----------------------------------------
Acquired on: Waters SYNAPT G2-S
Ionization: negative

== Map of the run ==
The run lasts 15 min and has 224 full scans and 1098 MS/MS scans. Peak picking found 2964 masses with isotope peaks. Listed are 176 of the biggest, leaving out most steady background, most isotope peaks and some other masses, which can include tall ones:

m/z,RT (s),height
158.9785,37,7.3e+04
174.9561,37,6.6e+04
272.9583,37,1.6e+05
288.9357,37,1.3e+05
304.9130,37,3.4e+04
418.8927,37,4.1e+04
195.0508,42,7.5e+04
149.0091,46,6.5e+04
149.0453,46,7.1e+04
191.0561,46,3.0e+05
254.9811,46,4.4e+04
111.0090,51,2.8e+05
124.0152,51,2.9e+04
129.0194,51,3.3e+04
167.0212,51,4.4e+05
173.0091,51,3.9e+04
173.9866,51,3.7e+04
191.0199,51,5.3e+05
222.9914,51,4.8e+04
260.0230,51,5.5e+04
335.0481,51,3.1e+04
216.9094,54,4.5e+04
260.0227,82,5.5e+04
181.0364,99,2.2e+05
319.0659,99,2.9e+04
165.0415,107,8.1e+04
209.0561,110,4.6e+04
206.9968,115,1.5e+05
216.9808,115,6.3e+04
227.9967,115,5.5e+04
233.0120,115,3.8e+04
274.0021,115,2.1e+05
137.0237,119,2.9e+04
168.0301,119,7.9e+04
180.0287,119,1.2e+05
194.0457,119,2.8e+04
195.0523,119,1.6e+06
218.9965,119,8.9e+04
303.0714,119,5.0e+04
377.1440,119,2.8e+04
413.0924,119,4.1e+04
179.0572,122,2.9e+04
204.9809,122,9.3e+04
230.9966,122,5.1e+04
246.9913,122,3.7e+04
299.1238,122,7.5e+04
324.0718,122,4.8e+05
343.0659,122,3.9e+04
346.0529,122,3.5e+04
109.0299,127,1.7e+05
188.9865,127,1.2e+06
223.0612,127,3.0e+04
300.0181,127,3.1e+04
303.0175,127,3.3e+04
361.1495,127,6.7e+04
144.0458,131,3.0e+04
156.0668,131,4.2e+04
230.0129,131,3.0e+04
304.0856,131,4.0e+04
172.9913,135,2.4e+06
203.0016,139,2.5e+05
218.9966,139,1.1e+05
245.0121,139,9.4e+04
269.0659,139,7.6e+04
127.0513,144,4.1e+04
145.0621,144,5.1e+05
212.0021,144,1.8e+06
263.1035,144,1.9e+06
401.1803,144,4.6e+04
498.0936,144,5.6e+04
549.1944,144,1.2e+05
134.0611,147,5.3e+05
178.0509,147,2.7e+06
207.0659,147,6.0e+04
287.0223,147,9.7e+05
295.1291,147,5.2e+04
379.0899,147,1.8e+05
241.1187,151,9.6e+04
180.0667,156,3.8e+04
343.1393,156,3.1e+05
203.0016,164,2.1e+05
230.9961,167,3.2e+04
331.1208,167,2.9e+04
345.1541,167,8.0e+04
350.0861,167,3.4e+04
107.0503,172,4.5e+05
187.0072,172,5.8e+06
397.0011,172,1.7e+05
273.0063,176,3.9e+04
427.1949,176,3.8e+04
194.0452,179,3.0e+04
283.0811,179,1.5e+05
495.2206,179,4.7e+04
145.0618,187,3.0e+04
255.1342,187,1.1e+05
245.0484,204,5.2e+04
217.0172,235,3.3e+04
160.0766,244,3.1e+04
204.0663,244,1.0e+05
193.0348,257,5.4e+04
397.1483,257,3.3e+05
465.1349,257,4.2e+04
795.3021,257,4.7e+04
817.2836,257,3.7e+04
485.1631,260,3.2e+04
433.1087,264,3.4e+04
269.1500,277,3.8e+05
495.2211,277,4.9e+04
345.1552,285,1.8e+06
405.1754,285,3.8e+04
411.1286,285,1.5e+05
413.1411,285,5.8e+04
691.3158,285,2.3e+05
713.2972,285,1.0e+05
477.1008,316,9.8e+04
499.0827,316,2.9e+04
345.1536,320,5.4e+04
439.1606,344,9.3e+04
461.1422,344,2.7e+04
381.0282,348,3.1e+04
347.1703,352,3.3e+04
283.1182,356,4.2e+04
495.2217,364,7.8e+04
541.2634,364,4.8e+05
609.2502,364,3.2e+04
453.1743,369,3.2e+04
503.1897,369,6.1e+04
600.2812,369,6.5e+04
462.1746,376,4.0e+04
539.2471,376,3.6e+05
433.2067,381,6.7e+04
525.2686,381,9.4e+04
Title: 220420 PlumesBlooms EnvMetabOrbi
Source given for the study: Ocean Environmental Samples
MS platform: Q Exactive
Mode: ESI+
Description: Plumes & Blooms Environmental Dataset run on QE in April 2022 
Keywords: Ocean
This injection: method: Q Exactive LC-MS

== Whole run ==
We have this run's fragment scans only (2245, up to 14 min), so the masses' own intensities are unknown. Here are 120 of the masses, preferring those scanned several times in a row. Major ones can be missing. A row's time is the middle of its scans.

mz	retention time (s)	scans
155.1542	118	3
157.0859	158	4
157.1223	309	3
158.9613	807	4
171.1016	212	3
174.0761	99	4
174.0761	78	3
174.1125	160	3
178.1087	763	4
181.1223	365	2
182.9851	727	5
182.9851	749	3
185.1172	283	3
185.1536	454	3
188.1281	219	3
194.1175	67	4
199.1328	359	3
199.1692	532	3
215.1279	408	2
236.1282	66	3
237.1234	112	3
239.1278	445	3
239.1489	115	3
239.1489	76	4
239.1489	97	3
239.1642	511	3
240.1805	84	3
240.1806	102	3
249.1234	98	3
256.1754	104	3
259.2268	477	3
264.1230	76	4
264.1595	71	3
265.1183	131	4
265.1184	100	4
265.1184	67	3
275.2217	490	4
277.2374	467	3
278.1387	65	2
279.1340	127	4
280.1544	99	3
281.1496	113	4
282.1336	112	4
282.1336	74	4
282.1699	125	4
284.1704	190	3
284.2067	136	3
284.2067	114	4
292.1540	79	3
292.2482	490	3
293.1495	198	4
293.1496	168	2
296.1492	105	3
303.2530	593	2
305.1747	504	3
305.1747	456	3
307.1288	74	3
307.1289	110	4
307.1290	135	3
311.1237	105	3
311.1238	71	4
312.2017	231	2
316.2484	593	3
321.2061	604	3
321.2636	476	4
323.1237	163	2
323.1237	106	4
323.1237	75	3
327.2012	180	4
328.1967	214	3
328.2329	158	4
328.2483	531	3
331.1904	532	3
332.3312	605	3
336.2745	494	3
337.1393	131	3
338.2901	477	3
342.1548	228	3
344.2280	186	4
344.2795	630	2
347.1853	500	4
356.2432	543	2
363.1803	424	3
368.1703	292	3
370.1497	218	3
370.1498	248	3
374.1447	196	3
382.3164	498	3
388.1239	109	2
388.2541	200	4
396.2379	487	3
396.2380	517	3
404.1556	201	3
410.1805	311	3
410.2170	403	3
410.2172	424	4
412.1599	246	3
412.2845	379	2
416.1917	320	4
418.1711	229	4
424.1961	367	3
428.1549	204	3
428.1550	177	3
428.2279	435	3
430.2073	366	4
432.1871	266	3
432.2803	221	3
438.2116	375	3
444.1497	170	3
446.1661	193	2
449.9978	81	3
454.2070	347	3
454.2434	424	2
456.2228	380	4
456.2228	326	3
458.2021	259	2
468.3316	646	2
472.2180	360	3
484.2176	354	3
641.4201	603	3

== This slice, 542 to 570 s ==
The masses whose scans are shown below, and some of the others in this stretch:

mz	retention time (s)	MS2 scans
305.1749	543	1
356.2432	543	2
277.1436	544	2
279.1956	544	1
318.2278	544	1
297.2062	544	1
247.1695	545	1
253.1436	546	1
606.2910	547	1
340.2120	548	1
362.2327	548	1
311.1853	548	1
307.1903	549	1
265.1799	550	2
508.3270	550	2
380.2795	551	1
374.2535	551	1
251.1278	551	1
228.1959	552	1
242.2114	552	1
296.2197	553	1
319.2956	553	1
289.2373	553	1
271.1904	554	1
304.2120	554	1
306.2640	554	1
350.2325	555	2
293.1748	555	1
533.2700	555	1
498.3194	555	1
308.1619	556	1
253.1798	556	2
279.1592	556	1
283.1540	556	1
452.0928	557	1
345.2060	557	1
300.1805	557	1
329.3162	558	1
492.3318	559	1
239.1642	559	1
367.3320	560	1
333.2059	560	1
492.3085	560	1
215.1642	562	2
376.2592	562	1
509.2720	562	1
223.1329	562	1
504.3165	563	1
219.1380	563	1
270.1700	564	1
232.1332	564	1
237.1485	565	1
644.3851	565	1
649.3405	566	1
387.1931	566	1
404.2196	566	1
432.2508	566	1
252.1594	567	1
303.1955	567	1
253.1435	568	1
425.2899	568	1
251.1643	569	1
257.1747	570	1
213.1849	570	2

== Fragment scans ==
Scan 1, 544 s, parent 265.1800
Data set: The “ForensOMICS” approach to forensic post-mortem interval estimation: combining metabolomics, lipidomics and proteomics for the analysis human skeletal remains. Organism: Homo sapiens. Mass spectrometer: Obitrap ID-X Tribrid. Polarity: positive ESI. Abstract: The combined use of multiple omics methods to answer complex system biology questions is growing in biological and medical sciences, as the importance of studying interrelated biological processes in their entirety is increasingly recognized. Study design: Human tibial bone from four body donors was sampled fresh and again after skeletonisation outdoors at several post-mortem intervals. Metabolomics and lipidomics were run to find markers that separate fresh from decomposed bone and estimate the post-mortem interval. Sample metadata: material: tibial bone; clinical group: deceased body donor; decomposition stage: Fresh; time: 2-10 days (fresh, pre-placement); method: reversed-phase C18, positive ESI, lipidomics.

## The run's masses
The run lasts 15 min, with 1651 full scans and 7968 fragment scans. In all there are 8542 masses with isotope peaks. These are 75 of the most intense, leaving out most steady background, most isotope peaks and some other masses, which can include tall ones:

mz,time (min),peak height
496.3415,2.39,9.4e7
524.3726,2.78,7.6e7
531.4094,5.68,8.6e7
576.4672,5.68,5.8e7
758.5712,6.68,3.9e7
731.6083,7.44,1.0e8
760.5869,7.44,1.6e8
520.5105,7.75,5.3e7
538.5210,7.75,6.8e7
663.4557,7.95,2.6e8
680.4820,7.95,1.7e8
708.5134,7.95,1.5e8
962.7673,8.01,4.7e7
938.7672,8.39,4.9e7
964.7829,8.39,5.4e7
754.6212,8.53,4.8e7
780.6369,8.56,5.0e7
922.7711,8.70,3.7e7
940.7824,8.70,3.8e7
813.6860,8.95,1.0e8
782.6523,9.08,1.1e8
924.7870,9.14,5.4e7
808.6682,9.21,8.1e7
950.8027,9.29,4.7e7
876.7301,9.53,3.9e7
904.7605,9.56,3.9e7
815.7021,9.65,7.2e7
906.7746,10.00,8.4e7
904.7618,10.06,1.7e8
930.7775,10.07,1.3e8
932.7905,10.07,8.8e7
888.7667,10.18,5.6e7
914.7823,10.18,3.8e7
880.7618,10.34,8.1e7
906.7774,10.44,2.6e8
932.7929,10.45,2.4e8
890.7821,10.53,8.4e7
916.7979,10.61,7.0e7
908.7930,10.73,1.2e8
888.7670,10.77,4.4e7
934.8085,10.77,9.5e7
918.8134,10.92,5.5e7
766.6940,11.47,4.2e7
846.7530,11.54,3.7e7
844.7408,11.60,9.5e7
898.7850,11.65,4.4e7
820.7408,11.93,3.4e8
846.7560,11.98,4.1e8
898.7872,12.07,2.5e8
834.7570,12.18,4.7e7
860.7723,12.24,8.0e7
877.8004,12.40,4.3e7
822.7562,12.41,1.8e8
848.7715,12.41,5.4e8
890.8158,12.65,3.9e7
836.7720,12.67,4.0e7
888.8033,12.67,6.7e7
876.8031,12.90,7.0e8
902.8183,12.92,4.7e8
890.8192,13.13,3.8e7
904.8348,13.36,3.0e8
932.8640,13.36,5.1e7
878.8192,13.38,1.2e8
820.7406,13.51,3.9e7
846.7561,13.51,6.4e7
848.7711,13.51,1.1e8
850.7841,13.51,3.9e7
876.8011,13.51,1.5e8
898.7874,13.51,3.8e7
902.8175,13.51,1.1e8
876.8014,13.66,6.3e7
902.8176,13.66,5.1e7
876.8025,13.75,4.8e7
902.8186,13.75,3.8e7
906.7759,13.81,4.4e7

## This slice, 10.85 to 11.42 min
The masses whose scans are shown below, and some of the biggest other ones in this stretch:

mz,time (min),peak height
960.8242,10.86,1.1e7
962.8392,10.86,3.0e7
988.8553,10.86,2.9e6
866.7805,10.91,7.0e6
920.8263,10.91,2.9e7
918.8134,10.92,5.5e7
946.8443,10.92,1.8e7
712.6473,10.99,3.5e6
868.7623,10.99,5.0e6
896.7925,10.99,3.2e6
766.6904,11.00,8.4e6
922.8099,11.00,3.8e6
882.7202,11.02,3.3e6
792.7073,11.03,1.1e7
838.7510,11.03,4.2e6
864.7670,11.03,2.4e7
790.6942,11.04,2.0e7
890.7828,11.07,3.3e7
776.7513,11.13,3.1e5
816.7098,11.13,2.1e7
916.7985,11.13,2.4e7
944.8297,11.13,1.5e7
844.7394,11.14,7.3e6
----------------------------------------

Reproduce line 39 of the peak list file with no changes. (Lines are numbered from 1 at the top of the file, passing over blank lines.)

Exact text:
168.0301,119,7.9e+04